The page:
The Tragically Hip’s “The Last Recluse” imbues a tale of crumbling romance with decidedly Canadian imagery.
NPR.org, June 8, 2009 – For two decades, The Tragically Hip has built a reputation for smart, moody, folk-tinged rock music, in the process winning a huge grassroots audience in its native Canada. The band has long followed the adage, “Write what you know,” lacing its tales of everyday life with striking images of Canada’s environs and culture.
Both are abundant in “The Last Recluse,” a gorgeous ballad from The Tragically Hip’s latest album, We Are the Same. Referencing the graceful and cantankerous bird bearing the country’s name, as well as the sculpture gracing the Canadian $20 bill (Bill Reid’s “The Spirit of Haida Gwaii, the Black Canoe”), the group imbues what could be a stock tale of crumbling romance with lovely, poetic ambiguity.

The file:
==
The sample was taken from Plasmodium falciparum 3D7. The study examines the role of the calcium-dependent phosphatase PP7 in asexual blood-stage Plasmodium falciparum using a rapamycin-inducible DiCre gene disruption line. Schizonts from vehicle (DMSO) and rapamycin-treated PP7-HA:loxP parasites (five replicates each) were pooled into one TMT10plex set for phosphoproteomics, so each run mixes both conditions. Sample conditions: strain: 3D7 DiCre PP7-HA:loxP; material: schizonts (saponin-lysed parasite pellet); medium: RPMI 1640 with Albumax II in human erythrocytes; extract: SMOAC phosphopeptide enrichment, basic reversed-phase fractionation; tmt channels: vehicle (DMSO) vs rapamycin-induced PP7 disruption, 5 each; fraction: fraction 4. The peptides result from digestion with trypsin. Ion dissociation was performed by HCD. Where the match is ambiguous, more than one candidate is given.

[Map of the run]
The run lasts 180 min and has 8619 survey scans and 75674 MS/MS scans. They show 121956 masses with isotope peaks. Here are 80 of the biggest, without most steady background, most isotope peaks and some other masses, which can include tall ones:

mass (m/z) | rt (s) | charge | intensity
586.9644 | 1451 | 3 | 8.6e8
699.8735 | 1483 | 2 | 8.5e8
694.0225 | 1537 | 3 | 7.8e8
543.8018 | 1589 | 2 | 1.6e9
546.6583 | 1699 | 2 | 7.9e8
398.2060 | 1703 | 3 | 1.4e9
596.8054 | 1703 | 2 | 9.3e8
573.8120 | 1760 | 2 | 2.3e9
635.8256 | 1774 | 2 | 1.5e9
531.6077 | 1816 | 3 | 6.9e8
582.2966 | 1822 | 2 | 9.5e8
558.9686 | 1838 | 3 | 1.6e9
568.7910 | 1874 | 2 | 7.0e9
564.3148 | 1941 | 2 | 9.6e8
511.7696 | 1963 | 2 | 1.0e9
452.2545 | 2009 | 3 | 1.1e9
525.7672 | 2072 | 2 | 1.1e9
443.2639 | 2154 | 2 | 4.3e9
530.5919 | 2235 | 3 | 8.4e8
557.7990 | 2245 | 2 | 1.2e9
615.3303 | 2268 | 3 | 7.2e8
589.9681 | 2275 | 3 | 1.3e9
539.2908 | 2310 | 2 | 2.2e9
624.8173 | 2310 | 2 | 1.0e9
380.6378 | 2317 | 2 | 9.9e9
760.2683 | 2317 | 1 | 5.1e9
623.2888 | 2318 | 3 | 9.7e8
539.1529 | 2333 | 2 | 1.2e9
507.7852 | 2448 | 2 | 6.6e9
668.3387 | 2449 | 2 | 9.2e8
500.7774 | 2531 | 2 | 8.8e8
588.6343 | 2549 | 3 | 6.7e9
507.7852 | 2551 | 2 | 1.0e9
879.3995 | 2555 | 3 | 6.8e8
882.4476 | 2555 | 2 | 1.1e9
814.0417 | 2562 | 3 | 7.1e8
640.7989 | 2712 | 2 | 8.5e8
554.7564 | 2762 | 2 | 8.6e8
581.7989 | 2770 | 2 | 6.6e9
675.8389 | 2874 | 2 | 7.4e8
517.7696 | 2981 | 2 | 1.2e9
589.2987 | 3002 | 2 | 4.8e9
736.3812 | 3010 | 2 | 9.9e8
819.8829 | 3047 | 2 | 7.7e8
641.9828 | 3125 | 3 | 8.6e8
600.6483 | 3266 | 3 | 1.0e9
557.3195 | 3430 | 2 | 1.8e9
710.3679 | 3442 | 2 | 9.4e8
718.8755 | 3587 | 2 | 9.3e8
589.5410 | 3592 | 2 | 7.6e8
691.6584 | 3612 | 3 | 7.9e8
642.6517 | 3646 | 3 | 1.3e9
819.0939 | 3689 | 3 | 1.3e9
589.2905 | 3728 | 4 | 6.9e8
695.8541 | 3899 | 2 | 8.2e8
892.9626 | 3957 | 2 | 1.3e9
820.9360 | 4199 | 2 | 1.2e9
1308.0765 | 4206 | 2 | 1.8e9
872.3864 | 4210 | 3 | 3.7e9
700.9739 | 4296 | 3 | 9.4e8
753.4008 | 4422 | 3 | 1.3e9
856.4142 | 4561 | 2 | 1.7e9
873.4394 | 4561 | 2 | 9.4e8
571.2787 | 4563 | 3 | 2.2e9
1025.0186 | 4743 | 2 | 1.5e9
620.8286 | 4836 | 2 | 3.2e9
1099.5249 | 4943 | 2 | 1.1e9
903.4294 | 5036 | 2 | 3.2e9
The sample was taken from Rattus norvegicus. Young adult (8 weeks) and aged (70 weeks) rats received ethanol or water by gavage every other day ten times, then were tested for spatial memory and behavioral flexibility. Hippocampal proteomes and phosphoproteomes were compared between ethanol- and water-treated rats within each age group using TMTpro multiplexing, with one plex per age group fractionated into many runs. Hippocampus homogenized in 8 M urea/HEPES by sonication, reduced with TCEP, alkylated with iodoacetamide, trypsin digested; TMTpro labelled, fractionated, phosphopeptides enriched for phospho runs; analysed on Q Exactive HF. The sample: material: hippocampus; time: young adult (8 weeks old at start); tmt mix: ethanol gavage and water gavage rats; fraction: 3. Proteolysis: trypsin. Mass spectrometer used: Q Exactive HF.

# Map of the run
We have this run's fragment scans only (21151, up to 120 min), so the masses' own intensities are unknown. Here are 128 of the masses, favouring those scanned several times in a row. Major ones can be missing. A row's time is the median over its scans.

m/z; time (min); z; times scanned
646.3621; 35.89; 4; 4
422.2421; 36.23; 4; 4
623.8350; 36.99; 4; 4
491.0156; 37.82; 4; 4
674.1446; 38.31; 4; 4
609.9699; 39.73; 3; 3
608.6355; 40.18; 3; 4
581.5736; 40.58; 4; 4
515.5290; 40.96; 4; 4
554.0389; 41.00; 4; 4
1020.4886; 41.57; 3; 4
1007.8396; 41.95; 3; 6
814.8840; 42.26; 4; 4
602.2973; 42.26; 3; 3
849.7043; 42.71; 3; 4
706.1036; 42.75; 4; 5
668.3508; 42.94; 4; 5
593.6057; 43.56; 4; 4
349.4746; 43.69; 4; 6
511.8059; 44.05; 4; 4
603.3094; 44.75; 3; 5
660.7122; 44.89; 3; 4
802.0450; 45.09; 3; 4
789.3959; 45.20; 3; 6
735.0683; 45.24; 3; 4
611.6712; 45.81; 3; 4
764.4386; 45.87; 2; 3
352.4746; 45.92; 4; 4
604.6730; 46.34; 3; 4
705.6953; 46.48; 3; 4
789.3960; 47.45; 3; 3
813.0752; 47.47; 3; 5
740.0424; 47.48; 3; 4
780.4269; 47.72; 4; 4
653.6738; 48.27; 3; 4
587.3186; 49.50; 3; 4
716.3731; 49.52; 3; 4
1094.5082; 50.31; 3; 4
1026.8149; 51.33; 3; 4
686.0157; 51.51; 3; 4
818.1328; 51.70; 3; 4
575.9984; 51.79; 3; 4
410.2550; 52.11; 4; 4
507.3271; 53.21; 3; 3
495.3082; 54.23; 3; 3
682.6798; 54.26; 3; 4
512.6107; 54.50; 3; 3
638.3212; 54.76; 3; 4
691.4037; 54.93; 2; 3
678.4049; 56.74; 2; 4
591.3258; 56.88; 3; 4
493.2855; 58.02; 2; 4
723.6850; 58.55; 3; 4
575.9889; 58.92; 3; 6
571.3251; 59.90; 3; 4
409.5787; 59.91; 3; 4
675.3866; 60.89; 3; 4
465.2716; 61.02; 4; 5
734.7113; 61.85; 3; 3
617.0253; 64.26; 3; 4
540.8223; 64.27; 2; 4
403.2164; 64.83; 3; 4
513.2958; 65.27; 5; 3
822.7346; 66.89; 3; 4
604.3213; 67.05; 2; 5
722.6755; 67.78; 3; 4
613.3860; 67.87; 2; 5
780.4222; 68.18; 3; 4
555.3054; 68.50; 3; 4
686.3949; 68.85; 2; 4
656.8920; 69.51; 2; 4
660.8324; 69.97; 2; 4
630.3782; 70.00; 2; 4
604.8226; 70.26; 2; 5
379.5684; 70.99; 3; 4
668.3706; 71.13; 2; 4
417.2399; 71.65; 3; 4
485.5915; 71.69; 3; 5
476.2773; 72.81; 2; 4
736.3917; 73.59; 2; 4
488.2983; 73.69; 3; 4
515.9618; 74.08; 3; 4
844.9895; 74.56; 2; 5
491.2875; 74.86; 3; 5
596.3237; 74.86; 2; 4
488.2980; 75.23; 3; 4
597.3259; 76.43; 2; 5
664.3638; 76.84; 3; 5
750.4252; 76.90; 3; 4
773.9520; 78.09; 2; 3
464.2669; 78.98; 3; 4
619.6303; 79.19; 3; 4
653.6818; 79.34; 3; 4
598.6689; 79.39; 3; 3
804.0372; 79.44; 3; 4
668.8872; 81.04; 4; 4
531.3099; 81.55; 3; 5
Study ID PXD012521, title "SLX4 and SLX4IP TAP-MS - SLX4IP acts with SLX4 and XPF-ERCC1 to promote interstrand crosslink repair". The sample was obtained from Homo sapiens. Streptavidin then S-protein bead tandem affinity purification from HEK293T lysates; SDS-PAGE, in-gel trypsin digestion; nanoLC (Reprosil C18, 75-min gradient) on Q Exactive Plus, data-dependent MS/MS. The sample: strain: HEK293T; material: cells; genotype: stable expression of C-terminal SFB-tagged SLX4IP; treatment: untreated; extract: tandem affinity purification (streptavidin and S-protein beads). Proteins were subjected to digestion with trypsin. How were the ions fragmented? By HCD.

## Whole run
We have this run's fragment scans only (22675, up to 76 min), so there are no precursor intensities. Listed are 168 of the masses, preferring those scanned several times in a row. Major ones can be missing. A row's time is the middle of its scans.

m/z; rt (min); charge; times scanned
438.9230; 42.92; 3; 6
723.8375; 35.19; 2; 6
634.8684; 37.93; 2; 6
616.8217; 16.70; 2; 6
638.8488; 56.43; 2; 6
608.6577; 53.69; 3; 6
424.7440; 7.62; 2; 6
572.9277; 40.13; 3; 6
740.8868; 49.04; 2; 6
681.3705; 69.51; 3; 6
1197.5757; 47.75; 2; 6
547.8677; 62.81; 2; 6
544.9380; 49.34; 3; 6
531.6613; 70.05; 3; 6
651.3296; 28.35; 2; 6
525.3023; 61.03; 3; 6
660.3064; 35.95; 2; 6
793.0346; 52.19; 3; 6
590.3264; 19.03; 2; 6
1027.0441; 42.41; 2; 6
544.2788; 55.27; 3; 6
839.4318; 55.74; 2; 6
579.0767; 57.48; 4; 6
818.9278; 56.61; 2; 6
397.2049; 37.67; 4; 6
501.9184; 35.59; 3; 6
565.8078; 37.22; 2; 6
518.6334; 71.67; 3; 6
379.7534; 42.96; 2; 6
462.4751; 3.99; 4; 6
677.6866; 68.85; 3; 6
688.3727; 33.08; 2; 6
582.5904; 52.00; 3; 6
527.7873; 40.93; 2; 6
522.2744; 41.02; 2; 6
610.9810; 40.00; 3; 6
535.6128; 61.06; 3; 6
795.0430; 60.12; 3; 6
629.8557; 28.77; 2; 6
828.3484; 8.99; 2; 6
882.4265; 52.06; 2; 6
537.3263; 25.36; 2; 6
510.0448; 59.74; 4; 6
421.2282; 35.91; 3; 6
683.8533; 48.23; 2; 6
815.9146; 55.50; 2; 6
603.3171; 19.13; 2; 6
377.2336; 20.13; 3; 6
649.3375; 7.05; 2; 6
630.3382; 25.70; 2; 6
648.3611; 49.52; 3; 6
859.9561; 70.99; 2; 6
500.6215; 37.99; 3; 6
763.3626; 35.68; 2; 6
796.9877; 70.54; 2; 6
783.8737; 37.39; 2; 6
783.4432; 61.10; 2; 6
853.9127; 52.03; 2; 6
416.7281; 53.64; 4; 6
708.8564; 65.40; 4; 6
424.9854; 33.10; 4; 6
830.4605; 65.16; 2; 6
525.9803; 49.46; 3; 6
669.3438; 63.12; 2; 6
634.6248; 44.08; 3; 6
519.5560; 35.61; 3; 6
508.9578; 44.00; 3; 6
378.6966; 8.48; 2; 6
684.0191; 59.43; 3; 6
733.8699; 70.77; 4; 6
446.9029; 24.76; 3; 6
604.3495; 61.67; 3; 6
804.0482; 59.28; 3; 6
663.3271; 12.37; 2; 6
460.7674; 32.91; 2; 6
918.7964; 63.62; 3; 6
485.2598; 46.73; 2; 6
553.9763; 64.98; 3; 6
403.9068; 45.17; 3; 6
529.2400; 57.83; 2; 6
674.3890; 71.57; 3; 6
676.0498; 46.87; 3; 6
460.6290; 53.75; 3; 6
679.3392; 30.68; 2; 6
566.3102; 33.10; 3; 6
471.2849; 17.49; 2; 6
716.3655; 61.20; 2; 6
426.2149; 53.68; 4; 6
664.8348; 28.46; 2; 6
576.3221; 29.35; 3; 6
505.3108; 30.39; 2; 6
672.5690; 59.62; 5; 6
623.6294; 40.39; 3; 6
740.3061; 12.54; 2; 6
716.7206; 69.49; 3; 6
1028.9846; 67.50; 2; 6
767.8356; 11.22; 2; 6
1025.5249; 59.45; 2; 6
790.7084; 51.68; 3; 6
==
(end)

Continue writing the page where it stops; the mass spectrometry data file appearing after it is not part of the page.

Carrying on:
Singer Gordon Downie has a voice unburnished by any kind of gravelly gruffness; instead, its clean, pure attack strikes a balance between dryness and sweetness. As guitars, keyboard, mandolin and accordion converge, he fires off questions that may never be resolved: “Who are you? The last recluse?” “The last Canada goose?” “What will I do without you?” The song closes with a layered, wordless chorus of voices, while Downie exits with a series of exclamations â€” “Who are you?” â€” that feel like mournful, unanswered bird calls ringing across the water.
That track is incredible, and I’m not even into that type of music!